Author Topic: Year-end interview: Mayor Watson will pursue voting power at NCC in 2017  (Read 461 times)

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Year-end interview: Mayor Watson will pursue voting power at NCC in 2017

Jim Watson convinced the feds to create a seat for the Ottawa mayor at the National Capital Commission board in 2016. In 2017, he’ll go after the power to vote. “From an accountability point of view, it makes sense,” Watson said in a year-end interview with the Citizen. “Otherwise, every time there’s a decision that’s not particularly popular or […]

Jim Watson convinced the feds to create a seat for the Ottawa mayor at the National Capital Commission board in 2016.


In 2017, he’ll go after the power to vote.


“From an accountability point of view, it makes sense,” Watson said in a year-end interview with the Citizen. “Otherwise, every time there’s a decision that’s not particularly popular or not a good one I can say I didn’t vote for that. That’s not fair.”


Heritage Minister Mélanie Joly, who oversees the NCC, put the mayors of Ottawa and Gatineau on the NCC board as non-voting members last April.


Watson said the two mayors should be voting members, just as they are on the National Arts Centre board. The benefits of having municipal perspectives at board meetings have already been illustrated, he said.


“The fact that I’m going to the meetings is important and I have a voice at the meetings,” Watson said. “I’ll probably look at this in the next six or eight months and meet with the minister and offer my perspective on how it has worked and where it can be improved, but so far so good.”


One NCC meeting that Watson wished he didn’t miss (he was sick) was the one in November, where the board confirmed Tunney’s Pasture as the agency’s preferred site for a relocated Civic hospital.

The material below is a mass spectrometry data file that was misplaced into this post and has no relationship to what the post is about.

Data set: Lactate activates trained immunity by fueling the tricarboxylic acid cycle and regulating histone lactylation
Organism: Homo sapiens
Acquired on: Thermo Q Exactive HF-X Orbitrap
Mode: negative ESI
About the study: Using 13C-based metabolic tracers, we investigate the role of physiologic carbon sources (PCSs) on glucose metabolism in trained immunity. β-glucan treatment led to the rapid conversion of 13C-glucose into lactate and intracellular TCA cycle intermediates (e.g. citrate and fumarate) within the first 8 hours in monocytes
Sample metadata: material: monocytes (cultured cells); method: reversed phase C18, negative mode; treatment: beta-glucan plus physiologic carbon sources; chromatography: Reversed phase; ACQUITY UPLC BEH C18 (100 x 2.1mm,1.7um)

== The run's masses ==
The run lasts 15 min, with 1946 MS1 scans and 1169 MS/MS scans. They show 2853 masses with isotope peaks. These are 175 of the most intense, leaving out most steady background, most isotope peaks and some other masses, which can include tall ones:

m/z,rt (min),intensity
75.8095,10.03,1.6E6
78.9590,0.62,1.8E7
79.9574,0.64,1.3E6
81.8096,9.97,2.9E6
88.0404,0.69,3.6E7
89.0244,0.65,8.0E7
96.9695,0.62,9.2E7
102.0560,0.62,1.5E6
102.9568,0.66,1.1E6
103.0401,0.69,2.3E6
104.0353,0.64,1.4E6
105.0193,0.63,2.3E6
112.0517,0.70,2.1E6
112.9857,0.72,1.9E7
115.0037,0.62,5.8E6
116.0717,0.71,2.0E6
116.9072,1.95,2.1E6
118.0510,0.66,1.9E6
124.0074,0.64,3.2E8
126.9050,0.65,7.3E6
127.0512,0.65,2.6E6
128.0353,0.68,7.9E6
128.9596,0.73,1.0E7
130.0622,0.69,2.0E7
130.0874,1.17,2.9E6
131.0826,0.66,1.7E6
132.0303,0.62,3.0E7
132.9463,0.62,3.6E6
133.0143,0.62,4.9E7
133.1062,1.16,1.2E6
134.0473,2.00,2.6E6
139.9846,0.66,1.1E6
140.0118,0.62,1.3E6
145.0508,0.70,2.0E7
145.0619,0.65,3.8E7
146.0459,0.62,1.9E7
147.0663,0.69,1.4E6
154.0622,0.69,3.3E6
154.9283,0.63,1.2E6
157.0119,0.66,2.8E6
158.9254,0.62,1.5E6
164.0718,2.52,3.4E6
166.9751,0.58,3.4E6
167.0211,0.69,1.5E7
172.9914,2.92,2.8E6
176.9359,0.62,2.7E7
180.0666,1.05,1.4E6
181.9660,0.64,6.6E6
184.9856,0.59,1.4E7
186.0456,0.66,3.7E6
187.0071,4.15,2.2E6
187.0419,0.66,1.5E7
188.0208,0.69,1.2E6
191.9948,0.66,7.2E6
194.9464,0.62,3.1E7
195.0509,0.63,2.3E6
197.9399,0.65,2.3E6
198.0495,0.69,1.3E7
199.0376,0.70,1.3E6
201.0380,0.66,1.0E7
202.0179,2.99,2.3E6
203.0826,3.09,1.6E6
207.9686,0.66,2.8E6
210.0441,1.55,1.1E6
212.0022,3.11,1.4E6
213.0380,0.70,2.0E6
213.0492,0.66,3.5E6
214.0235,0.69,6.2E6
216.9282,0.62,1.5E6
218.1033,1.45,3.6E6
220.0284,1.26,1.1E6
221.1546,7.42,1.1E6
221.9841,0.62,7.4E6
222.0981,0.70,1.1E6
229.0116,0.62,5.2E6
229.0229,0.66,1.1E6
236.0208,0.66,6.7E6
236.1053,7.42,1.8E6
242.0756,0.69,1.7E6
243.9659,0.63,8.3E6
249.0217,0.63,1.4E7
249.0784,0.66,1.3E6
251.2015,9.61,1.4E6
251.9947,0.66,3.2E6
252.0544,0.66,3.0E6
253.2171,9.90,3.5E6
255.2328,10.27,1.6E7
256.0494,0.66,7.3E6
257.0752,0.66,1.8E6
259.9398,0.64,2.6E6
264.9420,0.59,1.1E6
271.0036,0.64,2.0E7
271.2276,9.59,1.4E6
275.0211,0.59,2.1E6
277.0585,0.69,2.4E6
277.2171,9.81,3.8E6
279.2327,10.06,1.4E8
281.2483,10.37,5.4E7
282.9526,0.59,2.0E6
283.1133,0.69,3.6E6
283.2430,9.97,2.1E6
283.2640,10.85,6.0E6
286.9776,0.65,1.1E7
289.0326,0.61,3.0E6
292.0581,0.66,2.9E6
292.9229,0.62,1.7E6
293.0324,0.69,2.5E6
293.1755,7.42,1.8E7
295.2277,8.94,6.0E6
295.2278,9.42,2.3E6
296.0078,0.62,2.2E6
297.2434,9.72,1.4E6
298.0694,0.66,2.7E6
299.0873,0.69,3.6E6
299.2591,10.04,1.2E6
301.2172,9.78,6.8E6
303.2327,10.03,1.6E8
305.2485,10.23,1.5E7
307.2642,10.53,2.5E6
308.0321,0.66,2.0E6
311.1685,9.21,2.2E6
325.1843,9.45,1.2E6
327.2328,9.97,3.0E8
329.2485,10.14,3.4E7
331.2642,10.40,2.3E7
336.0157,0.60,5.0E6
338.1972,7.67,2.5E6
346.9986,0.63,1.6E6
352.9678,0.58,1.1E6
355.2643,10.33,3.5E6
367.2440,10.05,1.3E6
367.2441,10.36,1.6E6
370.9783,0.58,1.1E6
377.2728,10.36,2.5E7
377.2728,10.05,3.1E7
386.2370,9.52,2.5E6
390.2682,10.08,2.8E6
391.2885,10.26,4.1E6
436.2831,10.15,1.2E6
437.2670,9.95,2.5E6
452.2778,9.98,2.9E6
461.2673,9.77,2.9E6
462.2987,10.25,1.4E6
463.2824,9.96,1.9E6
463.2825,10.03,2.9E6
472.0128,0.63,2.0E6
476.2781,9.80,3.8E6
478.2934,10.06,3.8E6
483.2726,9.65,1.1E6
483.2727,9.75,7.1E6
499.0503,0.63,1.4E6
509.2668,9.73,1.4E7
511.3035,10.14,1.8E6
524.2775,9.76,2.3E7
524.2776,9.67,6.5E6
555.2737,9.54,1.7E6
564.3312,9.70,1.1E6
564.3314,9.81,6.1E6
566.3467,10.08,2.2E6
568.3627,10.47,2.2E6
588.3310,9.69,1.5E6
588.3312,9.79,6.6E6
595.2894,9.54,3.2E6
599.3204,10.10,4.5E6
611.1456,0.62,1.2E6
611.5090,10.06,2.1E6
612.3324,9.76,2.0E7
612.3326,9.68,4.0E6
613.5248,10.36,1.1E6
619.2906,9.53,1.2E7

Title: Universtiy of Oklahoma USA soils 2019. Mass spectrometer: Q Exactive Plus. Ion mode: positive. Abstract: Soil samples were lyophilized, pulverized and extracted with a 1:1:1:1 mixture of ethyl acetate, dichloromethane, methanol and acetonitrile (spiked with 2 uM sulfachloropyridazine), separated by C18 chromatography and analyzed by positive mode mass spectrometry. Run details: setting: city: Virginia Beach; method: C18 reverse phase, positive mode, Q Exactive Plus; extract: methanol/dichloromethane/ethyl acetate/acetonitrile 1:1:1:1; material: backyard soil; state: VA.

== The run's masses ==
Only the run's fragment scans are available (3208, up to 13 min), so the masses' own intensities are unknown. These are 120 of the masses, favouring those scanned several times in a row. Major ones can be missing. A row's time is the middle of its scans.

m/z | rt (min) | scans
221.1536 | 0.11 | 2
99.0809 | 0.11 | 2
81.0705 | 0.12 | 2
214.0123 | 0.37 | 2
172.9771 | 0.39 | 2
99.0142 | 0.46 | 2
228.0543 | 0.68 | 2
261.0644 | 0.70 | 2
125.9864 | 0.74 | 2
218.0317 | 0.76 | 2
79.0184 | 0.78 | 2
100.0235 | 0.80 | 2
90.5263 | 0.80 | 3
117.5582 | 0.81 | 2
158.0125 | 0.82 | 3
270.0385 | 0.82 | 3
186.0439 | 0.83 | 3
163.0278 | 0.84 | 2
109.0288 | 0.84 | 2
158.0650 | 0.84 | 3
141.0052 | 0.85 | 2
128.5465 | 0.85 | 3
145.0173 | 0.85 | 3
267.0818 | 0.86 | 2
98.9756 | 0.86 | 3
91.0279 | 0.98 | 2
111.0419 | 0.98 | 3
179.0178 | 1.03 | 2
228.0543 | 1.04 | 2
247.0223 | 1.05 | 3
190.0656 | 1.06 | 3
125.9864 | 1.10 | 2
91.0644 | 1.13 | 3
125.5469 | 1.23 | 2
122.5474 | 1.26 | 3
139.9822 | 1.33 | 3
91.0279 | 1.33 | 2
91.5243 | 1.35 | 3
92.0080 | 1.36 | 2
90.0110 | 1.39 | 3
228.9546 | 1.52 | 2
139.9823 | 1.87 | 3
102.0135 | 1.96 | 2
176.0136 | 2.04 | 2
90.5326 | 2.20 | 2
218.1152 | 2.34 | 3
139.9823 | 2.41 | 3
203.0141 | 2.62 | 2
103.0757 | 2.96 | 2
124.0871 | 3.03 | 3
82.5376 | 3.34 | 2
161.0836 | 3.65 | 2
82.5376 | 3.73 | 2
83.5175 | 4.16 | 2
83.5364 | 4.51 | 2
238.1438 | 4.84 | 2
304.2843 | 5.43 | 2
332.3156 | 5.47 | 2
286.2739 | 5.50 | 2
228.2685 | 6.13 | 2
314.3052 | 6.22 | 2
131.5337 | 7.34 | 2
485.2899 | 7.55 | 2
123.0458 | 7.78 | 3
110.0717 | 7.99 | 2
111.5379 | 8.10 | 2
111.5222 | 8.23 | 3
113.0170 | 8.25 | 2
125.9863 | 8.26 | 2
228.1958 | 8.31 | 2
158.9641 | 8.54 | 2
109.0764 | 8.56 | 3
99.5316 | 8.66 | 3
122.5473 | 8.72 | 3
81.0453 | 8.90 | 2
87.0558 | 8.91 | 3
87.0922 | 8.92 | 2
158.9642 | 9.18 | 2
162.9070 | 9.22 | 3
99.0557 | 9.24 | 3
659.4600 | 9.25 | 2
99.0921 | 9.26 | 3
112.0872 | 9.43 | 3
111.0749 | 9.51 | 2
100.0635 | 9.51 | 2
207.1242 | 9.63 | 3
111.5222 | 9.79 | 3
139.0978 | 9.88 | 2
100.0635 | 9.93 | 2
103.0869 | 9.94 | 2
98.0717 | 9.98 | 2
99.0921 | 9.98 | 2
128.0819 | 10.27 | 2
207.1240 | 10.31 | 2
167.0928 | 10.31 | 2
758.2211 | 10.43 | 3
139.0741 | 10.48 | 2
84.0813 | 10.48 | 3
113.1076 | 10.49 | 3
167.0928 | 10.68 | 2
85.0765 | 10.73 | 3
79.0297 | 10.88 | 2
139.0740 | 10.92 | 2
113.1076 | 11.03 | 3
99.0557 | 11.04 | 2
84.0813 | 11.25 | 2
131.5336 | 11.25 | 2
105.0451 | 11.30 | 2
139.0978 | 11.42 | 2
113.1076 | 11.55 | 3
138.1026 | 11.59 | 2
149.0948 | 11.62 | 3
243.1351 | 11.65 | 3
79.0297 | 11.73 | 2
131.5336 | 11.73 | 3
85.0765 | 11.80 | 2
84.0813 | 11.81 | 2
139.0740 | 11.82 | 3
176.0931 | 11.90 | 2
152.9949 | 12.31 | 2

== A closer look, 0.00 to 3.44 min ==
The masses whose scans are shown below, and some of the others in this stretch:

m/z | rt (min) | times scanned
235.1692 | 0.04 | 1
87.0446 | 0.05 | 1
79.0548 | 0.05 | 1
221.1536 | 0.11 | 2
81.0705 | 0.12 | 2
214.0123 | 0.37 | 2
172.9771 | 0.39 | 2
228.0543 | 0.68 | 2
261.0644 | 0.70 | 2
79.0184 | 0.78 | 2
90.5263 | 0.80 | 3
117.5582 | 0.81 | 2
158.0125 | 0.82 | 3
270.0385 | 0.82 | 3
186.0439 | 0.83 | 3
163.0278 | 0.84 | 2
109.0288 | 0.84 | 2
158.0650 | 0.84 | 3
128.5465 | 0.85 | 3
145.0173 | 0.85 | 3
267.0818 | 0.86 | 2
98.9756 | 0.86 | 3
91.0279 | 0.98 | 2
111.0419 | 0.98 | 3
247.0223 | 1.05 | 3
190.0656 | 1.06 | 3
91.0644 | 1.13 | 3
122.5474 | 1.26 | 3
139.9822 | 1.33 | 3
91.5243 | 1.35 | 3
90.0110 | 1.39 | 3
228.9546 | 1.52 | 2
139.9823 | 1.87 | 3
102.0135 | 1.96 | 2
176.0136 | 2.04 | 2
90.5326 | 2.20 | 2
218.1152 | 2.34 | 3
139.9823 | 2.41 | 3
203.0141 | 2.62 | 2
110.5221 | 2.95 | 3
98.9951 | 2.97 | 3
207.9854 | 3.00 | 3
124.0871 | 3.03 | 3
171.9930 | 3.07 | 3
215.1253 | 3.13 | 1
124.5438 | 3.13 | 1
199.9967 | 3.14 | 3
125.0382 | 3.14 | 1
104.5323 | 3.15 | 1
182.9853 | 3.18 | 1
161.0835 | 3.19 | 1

Days later, he ended up brokering an agreement between The Ottawa Hospital, MPs and MPPs to support the Sir John Carling site at the east of the Central Experimental Farm as the best location for the hospital. Joly also supports the site.


Watson said there will be an opportunity at the NCC to review what worked and what didn’t in the hospital site-selection process. His biggest criticism is that it appeared The Ottawa Hospital was left out of the process to select a preferred federal site and didn’t find out about the site until shortly before the NCC’s public announcement.


“If they were going down the path that Tunney’s was going to be the recommended choice, and they knew that, I assume, for a couple of weeks before, I would’ve hoped that the hospital would have been told of that and asked for their reaction,” Watson said. “The reaction (after the announcement) was very negative and I think we could have avoided a lot of the turmoil that was created over the span of 10 or 11 days.”


Watson said he wants the city to be ready with necessary land-use approvals because he doesn’t want city hall to be the reason for any delays opening a new hospital.


Looking ahead to 2017, Watson said he’s excited for the Canada 150th celebrations and the end of two large municipal redevelopments.


The innovation centre at Bayview Yards and Arts Court near the Rideau Centre are scheduled to open in 2017. Tenants have already been moving into the innovation centre.


Reflecting back on 2016, Watson noted a couple of blemishes.


At the time of the interview, Ottawa had recorded its 20th homicide after a 17-year-old boy was shot in Hintonburg. Since then, the city has tied a record set in the mid 1990s, reaching 24 homicides for the year.